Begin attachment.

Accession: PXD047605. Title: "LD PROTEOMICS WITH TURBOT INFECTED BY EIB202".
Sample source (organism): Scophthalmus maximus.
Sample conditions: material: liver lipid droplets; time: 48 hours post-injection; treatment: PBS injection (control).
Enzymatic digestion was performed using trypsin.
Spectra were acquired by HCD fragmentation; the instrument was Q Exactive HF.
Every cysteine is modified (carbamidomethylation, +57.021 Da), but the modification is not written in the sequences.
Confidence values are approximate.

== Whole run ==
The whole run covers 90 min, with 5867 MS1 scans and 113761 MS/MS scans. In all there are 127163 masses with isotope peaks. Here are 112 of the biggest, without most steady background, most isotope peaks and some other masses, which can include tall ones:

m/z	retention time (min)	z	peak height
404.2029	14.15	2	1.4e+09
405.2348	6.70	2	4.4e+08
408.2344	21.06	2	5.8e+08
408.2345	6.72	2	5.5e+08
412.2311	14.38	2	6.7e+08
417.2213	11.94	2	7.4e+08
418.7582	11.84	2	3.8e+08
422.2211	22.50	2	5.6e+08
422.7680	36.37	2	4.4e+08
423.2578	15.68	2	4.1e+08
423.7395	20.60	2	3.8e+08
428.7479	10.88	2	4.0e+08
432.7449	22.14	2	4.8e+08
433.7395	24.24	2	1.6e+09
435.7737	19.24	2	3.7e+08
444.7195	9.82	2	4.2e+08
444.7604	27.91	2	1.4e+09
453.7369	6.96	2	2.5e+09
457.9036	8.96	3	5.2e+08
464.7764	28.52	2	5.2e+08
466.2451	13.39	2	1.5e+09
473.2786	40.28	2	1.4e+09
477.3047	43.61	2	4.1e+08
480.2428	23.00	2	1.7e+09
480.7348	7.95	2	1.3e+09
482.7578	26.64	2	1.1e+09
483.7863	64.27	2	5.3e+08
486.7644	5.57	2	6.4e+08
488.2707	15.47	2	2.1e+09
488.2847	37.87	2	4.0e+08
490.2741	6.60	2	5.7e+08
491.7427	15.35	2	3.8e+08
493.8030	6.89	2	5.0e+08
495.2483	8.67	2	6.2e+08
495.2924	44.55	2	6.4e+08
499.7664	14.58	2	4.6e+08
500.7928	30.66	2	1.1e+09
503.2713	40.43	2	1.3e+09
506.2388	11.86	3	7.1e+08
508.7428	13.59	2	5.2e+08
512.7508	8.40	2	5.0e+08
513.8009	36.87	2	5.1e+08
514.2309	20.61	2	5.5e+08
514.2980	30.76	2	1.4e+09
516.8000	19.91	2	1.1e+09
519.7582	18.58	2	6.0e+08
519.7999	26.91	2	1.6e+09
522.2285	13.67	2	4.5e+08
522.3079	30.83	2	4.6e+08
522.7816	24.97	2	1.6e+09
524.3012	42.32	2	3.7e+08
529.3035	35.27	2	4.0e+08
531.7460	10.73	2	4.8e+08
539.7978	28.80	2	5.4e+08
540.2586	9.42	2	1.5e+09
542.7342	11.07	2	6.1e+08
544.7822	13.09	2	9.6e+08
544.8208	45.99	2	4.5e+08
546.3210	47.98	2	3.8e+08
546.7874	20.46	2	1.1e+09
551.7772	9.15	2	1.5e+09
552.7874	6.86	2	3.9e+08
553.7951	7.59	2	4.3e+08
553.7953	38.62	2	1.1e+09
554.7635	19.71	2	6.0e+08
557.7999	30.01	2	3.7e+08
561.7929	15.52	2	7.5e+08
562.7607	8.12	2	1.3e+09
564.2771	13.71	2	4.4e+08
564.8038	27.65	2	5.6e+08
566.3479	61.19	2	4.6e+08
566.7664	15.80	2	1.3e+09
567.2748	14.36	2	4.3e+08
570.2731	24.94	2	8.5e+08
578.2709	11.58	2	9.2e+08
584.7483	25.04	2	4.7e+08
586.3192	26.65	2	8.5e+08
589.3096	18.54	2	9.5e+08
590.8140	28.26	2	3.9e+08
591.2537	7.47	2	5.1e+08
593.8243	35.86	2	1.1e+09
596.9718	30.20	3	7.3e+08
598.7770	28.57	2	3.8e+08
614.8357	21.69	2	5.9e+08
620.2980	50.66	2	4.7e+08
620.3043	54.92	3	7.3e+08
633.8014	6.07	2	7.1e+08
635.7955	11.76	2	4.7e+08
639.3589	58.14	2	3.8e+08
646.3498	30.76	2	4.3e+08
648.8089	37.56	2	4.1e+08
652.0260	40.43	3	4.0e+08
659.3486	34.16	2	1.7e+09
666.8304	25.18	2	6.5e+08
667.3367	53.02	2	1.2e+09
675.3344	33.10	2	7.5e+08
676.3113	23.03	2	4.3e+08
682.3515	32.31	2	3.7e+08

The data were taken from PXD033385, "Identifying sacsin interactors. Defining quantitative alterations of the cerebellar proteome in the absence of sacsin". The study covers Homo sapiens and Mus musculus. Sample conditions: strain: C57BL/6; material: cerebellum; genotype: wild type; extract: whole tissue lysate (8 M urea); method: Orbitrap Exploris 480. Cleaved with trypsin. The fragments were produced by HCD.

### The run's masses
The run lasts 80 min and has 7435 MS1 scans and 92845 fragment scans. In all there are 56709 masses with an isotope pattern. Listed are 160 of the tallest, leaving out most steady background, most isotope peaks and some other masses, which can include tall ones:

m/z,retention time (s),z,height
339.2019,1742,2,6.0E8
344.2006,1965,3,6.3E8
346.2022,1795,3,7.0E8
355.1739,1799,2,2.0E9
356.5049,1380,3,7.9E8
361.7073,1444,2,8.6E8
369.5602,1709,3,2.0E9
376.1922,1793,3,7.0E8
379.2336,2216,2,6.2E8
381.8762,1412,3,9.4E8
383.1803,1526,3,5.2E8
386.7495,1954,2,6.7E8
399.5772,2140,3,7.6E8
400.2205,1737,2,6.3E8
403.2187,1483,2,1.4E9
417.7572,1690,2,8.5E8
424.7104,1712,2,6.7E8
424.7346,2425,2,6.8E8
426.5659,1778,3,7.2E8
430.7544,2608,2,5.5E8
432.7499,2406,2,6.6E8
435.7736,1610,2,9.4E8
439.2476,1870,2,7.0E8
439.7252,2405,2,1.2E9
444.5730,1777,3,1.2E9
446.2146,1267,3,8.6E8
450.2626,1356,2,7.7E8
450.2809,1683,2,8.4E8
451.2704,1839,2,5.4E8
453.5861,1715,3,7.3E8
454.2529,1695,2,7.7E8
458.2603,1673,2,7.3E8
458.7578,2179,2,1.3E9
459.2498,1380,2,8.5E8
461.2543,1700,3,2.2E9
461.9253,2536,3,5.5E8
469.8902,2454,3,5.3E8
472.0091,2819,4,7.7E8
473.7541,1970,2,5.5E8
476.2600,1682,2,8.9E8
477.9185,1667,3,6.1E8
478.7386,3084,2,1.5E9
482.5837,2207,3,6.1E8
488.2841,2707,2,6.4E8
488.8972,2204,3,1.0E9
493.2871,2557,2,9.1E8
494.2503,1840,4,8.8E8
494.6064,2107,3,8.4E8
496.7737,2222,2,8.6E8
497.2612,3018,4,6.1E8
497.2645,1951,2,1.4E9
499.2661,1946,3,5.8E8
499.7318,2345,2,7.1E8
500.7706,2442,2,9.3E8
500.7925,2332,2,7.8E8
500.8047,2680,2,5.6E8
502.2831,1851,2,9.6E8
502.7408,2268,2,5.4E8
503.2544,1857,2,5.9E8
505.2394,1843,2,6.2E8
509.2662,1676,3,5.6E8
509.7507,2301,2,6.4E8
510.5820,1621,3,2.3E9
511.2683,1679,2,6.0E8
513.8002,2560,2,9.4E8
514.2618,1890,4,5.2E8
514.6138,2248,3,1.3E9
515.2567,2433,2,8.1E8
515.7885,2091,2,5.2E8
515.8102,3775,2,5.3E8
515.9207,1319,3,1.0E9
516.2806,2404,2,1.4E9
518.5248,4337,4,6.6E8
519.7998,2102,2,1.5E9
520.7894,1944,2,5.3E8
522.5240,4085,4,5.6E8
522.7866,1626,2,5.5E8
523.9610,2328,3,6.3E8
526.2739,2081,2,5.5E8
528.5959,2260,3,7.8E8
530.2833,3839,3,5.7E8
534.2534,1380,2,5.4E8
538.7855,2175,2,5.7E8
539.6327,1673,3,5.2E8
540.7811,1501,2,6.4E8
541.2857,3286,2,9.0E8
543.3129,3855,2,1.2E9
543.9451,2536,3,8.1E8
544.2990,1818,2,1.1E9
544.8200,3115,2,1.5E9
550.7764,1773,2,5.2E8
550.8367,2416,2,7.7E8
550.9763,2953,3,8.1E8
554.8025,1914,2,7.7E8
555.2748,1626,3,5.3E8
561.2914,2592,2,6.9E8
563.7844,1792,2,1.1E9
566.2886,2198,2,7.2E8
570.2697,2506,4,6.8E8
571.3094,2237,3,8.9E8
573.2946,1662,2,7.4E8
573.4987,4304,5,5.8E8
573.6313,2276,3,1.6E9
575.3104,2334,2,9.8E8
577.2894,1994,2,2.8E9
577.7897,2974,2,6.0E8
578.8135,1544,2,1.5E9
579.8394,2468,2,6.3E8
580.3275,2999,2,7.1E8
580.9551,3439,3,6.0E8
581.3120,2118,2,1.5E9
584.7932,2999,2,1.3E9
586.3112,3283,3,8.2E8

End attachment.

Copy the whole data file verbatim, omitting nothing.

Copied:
Accession: PXD047605. Title: "LD PROTEOMICS WITH TURBOT INFECTED BY EIB202".
Sample source (organism): Scophthalmus maximus.
Sample conditions: material: liver lipid droplets; time: 48 hours post-injection; treatment: PBS injection (control).
Enzymatic digestion was performed using trypsin.
Spectra were acquired by HCD fragmentation; the instrument was Q Exactive HF.
Every cysteine is modified (carbamidomethylation, +57.021 Da), but the modification is not written in the sequences.
Confidence values are approximate.

== Whole run ==
The whole run covers 90 min, with 5867 MS1 scans and 113761 MS/MS scans. In all there are 127163 masses with isotope peaks. Here are 112 of the biggest, without most steady background, most isotope peaks and some other masses, which can include tall ones:

m/z	retention time (min)	z	peak height
404.2029	14.15	2	1.4e+09
405.2348	6.70	2	4.4e+08
408.2344	21.06	2	5.8e+08
408.2345	6.72	2	5.5e+08
412.2311	14.38	2	6.7e+08
417.2213	11.94	2	7.4e+08
418.7582	11.84	2	3.8e+08
422.2211	22.50	2	5.6e+08
422.7680	36.37	2	4.4e+08
423.2578	15.68	2	4.1e+08
423.7395	20.60	2	3.8e+08
428.7479	10.88	2	4.0e+08
432.7449	22.14	2	4.8e+08
433.7395	24.24	2	1.6e+09
435.7737	19.24	2	3.7e+08
444.7195	9.82	2	4.2e+08
444.7604	27.91	2	1.4e+09
453.7369	6.96	2	2.5e+09
457.9036	8.96	3	5.2e+08
464.7764	28.52	2	5.2e+08
466.2451	13.39	2	1.5e+09
473.2786	40.28	2	1.4e+09
477.3047	43.61	2	4.1e+08
480.2428	23.00	2	1.7e+09
480.7348	7.95	2	1.3e+09
482.7578	26.64	2	1.1e+09
483.7863	64.27	2	5.3e+08
486.7644	5.57	2	6.4e+08
488.2707	15.47	2	2.1e+09
488.2847	37.87	2	4.0e+08
490.2741	6.60	2	5.7e+08
491.7427	15.35	2	3.8e+08
493.8030	6.89	2	5.0e+08
495.2483	8.67	2	6.2e+08
495.2924	44.55	2	6.4e+08
499.7664	14.58	2	4.6e+08
500.7928	30.66	2	1.1e+09
503.2713	40.43	2	1.3e+09
506.2388	11.86	3	7.1e+08
508.7428	13.59	2	5.2e+08
512.7508	8.40	2	5.0e+08
513.8009	36.87	2	5.1e+08
514.2309	20.61	2	5.5e+08
514.2980	30.76	2	1.4e+09
516.8000	19.91	2	1.1e+09
519.7582	18.58	2	6.0e+08
519.7999	26.91	2	1.6e+09
522.2285	13.67	2	4.5e+08
522.3079	30.83	2	4.6e+08
522.7816	24.97	2	1.6e+09
524.3012	42.32	2	3.7e+08
529.3035	35.27	2	4.0e+08
531.7460	10.73	2	4.8e+08
539.7978	28.80	2	5.4e+08
540.2586	9.42	2	1.5e+09
542.7342	11.07	2	6.1e+08
544.7822	13.09	2	9.6e+08
544.8208	45.99	2	4.5e+08
546.3210	47.98	2	3.8e+08
546.7874	20.46	2	1.1e+09
551.7772	9.15	2	1.5e+09
552.7874	6.86	2	3.9e+08
553.7951	7.59	2	4.3e+08
553.7953	38.62	2	1.1e+09
554.7635	19.71	2	6.0e+08
557.7999	30.01	2	3.7e+08
561.7929	15.52	2	7.5e+08
562.7607	8.12	2	1.3e+09
564.2771	13.71	2	4.4e+08
564.8038	27.65	2	5.6e+08
566.3479	61.19	2	4.6e+08
566.7664	15.80	2	1.3e+09
567.2748	14.36	2	4.3e+08
570.2731	24.94	2	8.5e+08
578.2709	11.58	2	9.2e+08
584.7483	25.04	2	4.7e+08
586.3192	26.65	2	8.5e+08
589.3096	18.54	2	9.5e+08
590.8140	28.26	2	3.9e+08
591.2537	7.47	2	5.1e+08
593.8243	35.86	2	1.1e+09
596.9718	30.20	3	7.3e+08
598.7770	28.57	2	3.8e+08
614.8357	21.69	2	5.9e+08
620.2980	50.66	2	4.7e+08
620.3043	54.92	3	7.3e+08
633.8014	6.07	2	7.1e+08
635.7955	11.76	2	4.7e+08
639.3589	58.14	2	3.8e+08
646.3498	30.76	2	4.3e+08
648.8089	37.56	2	4.1e+08
652.0260	40.43	3	4.0e+08
659.3486	34.16	2	1.7e+09
666.8304	25.18	2	6.5e+08
667.3367	53.02	2	1.2e+09
675.3344	33.10	2	7.5e+08
676.3113	23.03	2	4.3e+08
682.3515	32.31	2	3.7e+08

The data were taken from PXD033385, "Identifying sacsin interactors. Defining quantitative alterations of the cerebellar proteome in the absence of sacsin". The study covers Homo sapiens and Mus musculus. Sample conditions: strain: C57BL/6; material: cerebellum; genotype: wild type; extract: whole tissue lysate (8 M urea); method: Orbitrap Exploris 480. Cleaved with trypsin. The fragments were produced by HCD.

### The run's masses
The run lasts 80 min and has 7435 MS1 scans and 92845 fragment scans. In all there are 56709 masses with an isotope pattern. Listed are 160 of the tallest, leaving out most steady background, most isotope peaks and some other masses, which can include tall ones:

m/z,retention time (s),z,height
339.2019,1742,2,6.0E8
344.2006,1965,3,6.3E8
346.2022,1795,3,7.0E8
355.1739,1799,2,2.0E9
356.5049,1380,3,7.9E8
361.7073,1444,2,8.6E8
369.5602,1709,3,2.0E9
376.1922,1793,3,7.0E8
379.2336,2216,2,6.2E8
381.8762,1412,3,9.4E8
383.1803,1526,3,5.2E8
386.7495,1954,2,6.7E8
399.5772,2140,3,7.6E8
400.2205,1737,2,6.3E8
403.2187,1483,2,1.4E9
417.7572,1690,2,8.5E8
424.7104,1712,2,6.7E8
424.7346,2425,2,6.8E8
426.5659,1778,3,7.2E8
430.7544,2608,2,5.5E8
432.7499,2406,2,6.6E8
435.7736,1610,2,9.4E8
439.2476,1870,2,7.0E8
439.7252,2405,2,1.2E9
444.5730,1777,3,1.2E9
446.2146,1267,3,8.6E8
450.2626,1356,2,7.7E8
450.2809,1683,2,8.4E8
451.2704,1839,2,5.4E8
453.5861,1715,3,7.3E8
454.2529,1695,2,7.7E8
458.2603,1673,2,7.3E8
458.7578,2179,2,1.3E9
459.2498,1380,2,8.5E8
461.2543,1700,3,2.2E9
461.9253,2536,3,5.5E8
469.8902,2454,3,5.3E8
472.0091,2819,4,7.7E8
473.7541,1970,2,5.5E8
476.2600,1682,2,8.9E8
477.9185,1667,3,6.1E8
478.7386,3084,2,1.5E9
482.5837,2207,3,6.1E8
488.2841,2707,2,6.4E8
488.8972,2204,3,1.0E9
493.2871,2557,2,9.1E8
494.2503,1840,4,8.8E8
494.6064,2107,3,8.4E8
496.7737,2222,2,8.6E8
497.2612,3018,4,6.1E8
497.2645,1951,2,1.4E9
499.2661,1946,3,5.8E8
499.7318,2345,2,7.1E8
500.7706,2442,2,9.3E8
500.7925,2332,2,7.8E8
500.8047,2680,2,5.6E8
502.2831,1851,2,9.6E8
502.7408,2268,2,5.4E8
503.2544,1857,2,5.9E8
505.2394,1843,2,6.2E8
509.2662,1676,3,5.6E8
509.7507,2301,2,6.4E8
510.5820,1621,3,2.3E9
511.2683,1679,2,6.0E8
513.8002,2560,2,9.4E8
514.2618,1890,4,5.2E8
514.6138,2248,3,1.3E9
515.2567,2433,2,8.1E8
515.7885,2091,2,5.2E8
515.8102,3775,2,5.3E8
515.9207,1319,3,1.0E9
516.2806,2404,2,1.4E9
518.5248,4337,4,6.6E8
519.7998,2102,2,1.5E9
520.7894,1944,2,5.3E8
522.5240,4085,4,5.6E8
522.7866,1626,2,5.5E8
523.9610,2328,3,6.3E8
526.2739,2081,2,5.5E8
528.5959,2260,3,7.8E8
530.2833,3839,3,5.7E8
534.2534,1380,2,5.4E8
538.7855,2175,2,5.7E8
539.6327,1673,3,5.2E8
540.7811,1501,2,6.4E8
541.2857,3286,2,9.0E8
543.3129,3855,2,1.2E9
543.9451,2536,3,8.1E8
544.2990,1818,2,1.1E9
544.8200,3115,2,1.5E9
550.7764,1773,2,5.2E8
550.8367,2416,2,7.7E8
550.9763,2953,3,8.1E8
554.8025,1914,2,7.7E8
555.2748,1626,3,5.3E8
561.2914,2592,2,6.9E8
563.7844,1792,2,1.1E9
566.2886,2198,2,7.2E8
570.2697,2506,4,6.8E8
571.3094,2237,3,8.9E8
573.2946,1662,2,7.4E8
573.4987,4304,5,5.8E8
573.6313,2276,3,1.6E9
575.3104,2334,2,9.8E8
577.2894,1994,2,2.8E9
577.7897,2974,2,6.0E8
578.8135,1544,2,1.5E9
579.8394,2468,2,6.3E8
580.3275,2999,2,7.1E8
580.9551,3439,3,6.0E8
581.3120,2118,2,1.5E9
584.7932,2999,2,1.3E9
586.3112,3283,3,8.2E8